skin-problems-candidaCandida is associated with an extremely long list of candida symptoms and ailments in the body due to its advanced ability to adapt to the various environments of each organ, tissue, and cell of the body. Candida and skin conditions are commonly seen together. The skin can reflect the health of the digestive tract, and so it becomes a window into seeing what is taking place in the body.

Since the introduction of antibiotics in the 1940s, we’ve seen a dramatic increase in the number of skin infections due to candida. Systemic fungal candida infections result from exposure to antibiotics. A 5-day course of antibiotics is a guaranteed way of creating systemic candida in the body. Even occasionally eating conventionally raised meats, and now fruits and vegetables, can lead to incremental antibiotic exposures that eventually create systemic fungal candida infections.

Acne, rosacea, psoriasis, eczema, dermatitis, rashes, and other skin conditions have all been associated with fungal candida and post-antibiotic intestinal dysbiosis. One of the first reports of candida and psoriasis was in 1949, although a non-antibiotic link to psoriasis was reported as far back as 1929. The presence of candida has been shown to be very high among patients with psoriasis.

Candida is the most common skin condition in infants. Exposure to antibiotics and antibacterial soaps can be a major contributor to skin conditions and children as well as adults.

Upsetting the balance of the intestinal flora predisposes individuals to chronic inflammatory states. Bacteria in the body and on the skin help to regulate and dampen inflammatory responses. A lack of these bacteria can lead to chronic inflammation and progressive destruction of the associated cells and tissues.

As researcher, Dr. Christina Zielinski points out, “I am convinced that an imbalance in our microbial microflora has a decisive influence on the development of chronic inflammatory illnesses like rheumatism, Morbus Crohn and psoriasis.”

Early treatment of psoriasis and other skin conditions due to candida was and continues to be best accomplished by undecenoic acid (the main ingredient found in Candida Force) although the original dosages were typically higher than those currently used today.  The early approaches didn’t utilize diets, which can lead to much lower dosages than those required in early research. The link between candida and psoriasis, as well as other skin conditions continues to be researched and proven.

In my clinical experience, chronic and severe cases of psoriasis, rosacea, eczema, and other skin conditions are associated with low levels of Hydrochloric acid (HCL) in the stomach. Low HCL levels are yet another byproduct of antibiotic use, as a loss of beneficial bacteria in the intestinal tract causes a decrease in the production the B vitamins necessary for the formation of HCL.

Patients who have followed The Candida Plan and supplemented with HCL have often seen the best results in the shortest period of time.

If the eyes are the mirrors of the soul, our skin is truly a message board for our internal state of health.

Identifying an effective solution must include a look into the origin of the problem. External treatments only provide temporary relief. Addressing our internal health will get us much closer to a long term solution.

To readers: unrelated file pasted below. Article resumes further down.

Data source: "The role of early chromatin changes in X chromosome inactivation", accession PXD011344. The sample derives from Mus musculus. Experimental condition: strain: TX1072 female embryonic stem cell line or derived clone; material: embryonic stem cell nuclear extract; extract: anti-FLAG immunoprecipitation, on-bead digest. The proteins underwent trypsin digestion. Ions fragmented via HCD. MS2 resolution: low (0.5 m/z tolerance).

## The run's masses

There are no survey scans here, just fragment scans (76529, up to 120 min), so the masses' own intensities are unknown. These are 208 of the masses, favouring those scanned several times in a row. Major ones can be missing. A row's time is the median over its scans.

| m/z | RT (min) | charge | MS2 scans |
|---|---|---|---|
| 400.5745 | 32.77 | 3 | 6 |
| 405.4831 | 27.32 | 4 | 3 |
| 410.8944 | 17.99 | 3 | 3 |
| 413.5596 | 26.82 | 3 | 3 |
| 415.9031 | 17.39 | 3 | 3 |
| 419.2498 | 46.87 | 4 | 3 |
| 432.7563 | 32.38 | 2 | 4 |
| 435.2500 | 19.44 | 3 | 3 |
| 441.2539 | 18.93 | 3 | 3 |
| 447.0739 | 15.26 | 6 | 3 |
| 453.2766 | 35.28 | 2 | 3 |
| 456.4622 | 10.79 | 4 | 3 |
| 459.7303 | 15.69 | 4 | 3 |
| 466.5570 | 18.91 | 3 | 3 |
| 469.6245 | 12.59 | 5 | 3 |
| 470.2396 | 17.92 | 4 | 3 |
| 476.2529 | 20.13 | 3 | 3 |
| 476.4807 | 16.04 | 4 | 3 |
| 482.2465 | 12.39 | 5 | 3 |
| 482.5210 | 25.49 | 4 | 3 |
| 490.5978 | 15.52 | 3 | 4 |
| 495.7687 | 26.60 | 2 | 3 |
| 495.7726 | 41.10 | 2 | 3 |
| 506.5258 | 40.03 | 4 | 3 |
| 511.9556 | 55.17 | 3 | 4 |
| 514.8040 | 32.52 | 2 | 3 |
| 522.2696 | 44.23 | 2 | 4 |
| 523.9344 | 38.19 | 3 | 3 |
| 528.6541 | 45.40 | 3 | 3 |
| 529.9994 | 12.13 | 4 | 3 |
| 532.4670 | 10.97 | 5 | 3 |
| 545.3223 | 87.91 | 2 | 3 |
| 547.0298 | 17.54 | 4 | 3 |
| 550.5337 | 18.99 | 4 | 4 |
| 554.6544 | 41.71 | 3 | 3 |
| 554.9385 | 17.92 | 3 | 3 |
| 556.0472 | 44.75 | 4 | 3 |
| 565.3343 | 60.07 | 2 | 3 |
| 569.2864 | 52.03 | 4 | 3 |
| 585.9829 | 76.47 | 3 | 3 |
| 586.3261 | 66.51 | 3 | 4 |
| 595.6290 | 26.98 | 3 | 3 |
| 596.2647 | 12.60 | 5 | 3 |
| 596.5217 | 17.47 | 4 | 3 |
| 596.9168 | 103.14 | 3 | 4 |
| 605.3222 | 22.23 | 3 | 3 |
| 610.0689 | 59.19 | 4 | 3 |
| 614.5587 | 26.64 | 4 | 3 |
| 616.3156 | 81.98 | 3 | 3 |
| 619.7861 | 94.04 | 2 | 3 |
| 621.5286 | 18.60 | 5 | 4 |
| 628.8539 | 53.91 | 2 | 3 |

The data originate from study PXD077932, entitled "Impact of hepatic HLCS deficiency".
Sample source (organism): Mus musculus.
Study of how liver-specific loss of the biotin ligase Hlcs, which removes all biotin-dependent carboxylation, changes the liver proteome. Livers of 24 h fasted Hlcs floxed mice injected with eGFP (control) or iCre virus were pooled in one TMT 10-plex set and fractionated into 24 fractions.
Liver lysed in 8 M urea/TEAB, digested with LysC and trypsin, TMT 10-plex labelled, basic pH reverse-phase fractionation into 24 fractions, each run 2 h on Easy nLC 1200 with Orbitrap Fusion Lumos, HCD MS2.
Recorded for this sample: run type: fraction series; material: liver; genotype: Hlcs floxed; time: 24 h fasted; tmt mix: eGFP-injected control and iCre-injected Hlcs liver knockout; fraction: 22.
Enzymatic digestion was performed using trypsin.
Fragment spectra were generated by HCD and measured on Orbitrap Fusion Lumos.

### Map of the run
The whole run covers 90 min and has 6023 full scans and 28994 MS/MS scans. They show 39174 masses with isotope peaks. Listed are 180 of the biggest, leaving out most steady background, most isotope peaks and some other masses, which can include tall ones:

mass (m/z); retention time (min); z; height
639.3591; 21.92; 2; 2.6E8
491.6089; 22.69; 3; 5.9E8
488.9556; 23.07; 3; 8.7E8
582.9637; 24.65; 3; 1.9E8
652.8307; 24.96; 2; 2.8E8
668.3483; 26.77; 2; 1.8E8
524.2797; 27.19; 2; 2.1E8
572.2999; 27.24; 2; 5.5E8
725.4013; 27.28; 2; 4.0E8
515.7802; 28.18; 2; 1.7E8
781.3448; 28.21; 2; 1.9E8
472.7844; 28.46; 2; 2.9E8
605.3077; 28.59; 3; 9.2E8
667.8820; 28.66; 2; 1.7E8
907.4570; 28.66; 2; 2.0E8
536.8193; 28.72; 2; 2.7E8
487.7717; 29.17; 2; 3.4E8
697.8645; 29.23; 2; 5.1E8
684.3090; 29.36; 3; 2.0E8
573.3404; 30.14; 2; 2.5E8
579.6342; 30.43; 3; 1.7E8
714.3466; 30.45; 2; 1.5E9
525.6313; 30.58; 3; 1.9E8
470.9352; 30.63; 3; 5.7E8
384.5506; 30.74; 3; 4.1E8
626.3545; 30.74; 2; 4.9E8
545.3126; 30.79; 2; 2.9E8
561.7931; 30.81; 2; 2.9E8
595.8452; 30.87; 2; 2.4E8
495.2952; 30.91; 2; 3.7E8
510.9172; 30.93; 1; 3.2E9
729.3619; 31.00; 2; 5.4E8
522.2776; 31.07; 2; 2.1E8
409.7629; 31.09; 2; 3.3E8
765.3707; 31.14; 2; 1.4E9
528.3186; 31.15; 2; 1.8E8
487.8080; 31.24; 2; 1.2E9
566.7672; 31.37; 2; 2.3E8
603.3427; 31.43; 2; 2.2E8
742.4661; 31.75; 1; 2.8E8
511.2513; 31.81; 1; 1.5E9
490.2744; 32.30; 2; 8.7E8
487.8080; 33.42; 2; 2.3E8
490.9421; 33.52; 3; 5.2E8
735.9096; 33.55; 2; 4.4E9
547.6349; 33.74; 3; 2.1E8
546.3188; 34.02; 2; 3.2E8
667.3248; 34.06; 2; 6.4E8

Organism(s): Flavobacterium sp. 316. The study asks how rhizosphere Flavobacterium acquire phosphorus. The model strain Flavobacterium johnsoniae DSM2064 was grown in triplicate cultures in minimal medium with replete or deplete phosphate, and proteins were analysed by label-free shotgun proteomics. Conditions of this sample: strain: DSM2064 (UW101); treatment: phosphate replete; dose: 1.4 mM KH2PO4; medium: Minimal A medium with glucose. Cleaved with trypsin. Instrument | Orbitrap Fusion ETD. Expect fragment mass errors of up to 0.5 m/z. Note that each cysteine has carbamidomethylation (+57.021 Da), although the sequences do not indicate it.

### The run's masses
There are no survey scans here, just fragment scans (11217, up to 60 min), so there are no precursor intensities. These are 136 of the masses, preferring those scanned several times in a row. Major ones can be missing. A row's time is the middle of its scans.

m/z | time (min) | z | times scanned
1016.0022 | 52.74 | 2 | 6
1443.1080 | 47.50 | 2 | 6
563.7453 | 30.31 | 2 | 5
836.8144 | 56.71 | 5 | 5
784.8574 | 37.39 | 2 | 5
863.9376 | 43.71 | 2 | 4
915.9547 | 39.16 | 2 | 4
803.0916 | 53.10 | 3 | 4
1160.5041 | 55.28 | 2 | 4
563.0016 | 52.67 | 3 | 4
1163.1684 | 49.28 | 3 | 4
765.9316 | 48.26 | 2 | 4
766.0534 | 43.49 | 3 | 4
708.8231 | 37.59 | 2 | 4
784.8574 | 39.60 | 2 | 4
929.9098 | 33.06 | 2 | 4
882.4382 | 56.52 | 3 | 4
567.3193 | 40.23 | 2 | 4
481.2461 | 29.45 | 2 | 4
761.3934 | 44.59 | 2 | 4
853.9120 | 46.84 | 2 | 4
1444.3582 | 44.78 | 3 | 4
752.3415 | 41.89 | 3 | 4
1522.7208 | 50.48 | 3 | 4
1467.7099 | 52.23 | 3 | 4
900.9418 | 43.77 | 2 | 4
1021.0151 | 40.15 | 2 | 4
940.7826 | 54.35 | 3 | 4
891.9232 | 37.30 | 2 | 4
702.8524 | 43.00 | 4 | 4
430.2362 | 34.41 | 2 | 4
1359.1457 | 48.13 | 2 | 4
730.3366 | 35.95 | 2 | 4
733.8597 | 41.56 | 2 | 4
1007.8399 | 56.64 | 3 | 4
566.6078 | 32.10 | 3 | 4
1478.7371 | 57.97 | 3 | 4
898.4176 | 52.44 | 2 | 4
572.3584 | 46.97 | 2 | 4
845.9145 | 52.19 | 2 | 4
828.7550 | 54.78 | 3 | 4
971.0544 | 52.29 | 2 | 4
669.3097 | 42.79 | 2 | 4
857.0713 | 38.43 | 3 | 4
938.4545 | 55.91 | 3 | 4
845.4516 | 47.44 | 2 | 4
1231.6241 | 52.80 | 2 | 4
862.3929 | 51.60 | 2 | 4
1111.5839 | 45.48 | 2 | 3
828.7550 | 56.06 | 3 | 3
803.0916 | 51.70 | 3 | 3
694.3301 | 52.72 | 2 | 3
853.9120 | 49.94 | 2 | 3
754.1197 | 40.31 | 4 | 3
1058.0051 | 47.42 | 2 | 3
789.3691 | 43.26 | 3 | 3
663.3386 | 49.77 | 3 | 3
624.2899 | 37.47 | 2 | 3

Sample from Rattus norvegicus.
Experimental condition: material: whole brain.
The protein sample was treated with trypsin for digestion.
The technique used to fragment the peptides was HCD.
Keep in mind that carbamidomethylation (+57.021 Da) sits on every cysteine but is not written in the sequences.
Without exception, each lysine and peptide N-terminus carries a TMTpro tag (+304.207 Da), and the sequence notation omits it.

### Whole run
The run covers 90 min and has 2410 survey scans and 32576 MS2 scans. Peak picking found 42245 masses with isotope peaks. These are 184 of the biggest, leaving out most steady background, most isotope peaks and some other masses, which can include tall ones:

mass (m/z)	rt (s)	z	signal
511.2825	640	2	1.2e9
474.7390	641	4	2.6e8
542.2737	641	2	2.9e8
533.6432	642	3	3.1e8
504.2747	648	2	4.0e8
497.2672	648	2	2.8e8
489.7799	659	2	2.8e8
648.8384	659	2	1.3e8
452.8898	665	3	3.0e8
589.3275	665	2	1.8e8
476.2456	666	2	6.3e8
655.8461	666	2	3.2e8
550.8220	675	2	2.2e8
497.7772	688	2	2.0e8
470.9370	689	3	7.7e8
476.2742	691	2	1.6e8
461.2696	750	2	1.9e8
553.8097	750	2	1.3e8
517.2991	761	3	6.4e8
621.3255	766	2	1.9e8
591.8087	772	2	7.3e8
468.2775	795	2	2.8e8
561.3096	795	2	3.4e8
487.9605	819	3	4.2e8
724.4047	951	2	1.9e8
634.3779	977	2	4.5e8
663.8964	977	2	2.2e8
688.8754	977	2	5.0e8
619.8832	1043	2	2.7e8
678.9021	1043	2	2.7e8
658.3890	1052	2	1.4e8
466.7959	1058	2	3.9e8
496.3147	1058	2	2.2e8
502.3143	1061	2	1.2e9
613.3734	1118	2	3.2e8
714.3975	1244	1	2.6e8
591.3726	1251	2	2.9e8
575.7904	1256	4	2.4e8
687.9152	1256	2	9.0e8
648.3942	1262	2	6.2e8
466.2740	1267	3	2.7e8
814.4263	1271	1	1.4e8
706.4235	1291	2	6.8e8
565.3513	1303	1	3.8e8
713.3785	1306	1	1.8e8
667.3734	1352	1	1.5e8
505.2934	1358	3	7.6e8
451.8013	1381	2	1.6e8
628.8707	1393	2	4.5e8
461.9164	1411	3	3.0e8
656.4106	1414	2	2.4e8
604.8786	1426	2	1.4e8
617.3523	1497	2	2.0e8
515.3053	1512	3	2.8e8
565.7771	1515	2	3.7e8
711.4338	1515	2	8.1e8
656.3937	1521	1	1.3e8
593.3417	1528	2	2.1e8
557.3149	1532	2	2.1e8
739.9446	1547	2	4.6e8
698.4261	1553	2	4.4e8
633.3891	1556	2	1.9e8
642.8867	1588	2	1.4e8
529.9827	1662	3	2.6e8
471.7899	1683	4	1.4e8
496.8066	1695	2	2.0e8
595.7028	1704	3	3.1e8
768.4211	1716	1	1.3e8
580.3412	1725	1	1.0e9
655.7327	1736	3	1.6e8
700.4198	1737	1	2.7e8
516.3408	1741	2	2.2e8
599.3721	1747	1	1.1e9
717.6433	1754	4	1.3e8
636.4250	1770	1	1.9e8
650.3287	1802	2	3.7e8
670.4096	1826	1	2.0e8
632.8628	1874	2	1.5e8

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References:

1. http://www.nlm.nih.gov/medlineplus/ency/article/000880.htm

2. A. Waldman,Incidence of Candida in psoriasis – a study on the fungal flora of psoriatic patients. Mycoses.Volume 44, Issue 3-4, pages 77–81, April 2001. http://onlinelibrary.wiley.com/doi/10.1046/j.1439-0507.2001.00608.x/abstract

3. Buslau, M., Fungal flora of human faeces in psoriasis and atopic dermatitis. Mycoses. 1990 Feb;33(2):90-4. http://www.ncbi.nlm.nih.gov/pubmed/2191222

4. The Occurrence of Monolia in Relation To Psoriasis. M. Wachowiak et al, Arch Dermatol. 1929;19(5):713-731. http://archderm.jamanetwork.com/article.aspx?articleid=503146

5. Oral Candida Colonization and Candidiasis in Patients With Psoriasis. Bedair AA et al. Oral Surg Ora Med Pathol Oral Radiol. 2012 Nov;114(5):610-5. http://www.ncbi.nlm.nih.gov/pubmed/23022022

6. Candida Linked To Arthritis, Multiple Sclerosis, Psoriasis, and Other Autoimmune Conditions. http://candidaplan.com/blog/620/candida-linked-to-arthritis-multiple-sclerosis-psoriasis-and-other-autoimmune-conditions/

7. Characterization of the Skin Fungal Micriota in Patients With Atopic Dermatitis and in Healthy Subjects. Zhang E et al. Microbiol Immunol . 2011 Sep;55(9):625-32. http://www.ncbi.nlm.nih.gov/pubmed/21699559

8. Evaluation of Candida Albicans Allergens Reactive With Specific IgE in Asthma and Atopic Eczema Patients.KhosraviARet al, Mycosis. 2009 Jul;52(4):326-33. http://www.ncbi.nlm.nih.gov/pubmed/18705661

9. Correction of Dysbiotic Intestinal Microflora Imbalance in Patients with Acne. ZainullinaON, Khismatullina ZR, Khairetdinova TB, Eksp Klin Gastroenterol. 2012;(1):38-42. http://www.ncbi.nlm.nih.gov/pubmed/22808777

10. http://www.sciencedaily.com/releases/2012/04/120405075223.htm

11. THE ORAL ADMINISTRATION OF UNDECYLENIC ACID IN THETREATMENT OF PSORIASIS. Lemuel P. Ereaux, M.D. and Gibson E. Craig, M.D. Canad.M.A.J Oct. 1949, vol. 61http://www.ncbi.nlm.nih.gov/pmc/articles/PMC1591667/pdf/canmedaj00637-0024.pdf

12. UNDECYLENIC ACID ADMINISTERED ORALLY IN THE TREATMENTOF PSORIASIS Canad. Norman M. Wrong, M.D. M. A. J. Dec. 1950, vol. 63i http://www.ncbi.nlm.nih.gov/pmc/articles/PMC1821521/pdf/canmedaj00651-0020.pdf

13. Microbial Symbiosis with the Innate Immune Defense System of the Skin. Richard L. Gallo and Teruaki Nakatsuji. J Invest Dermatol. 2011 Oct;131(10):1074-1980. http://www.ncbi.nlm.nih.gov/pmc/articles/PMC3174284/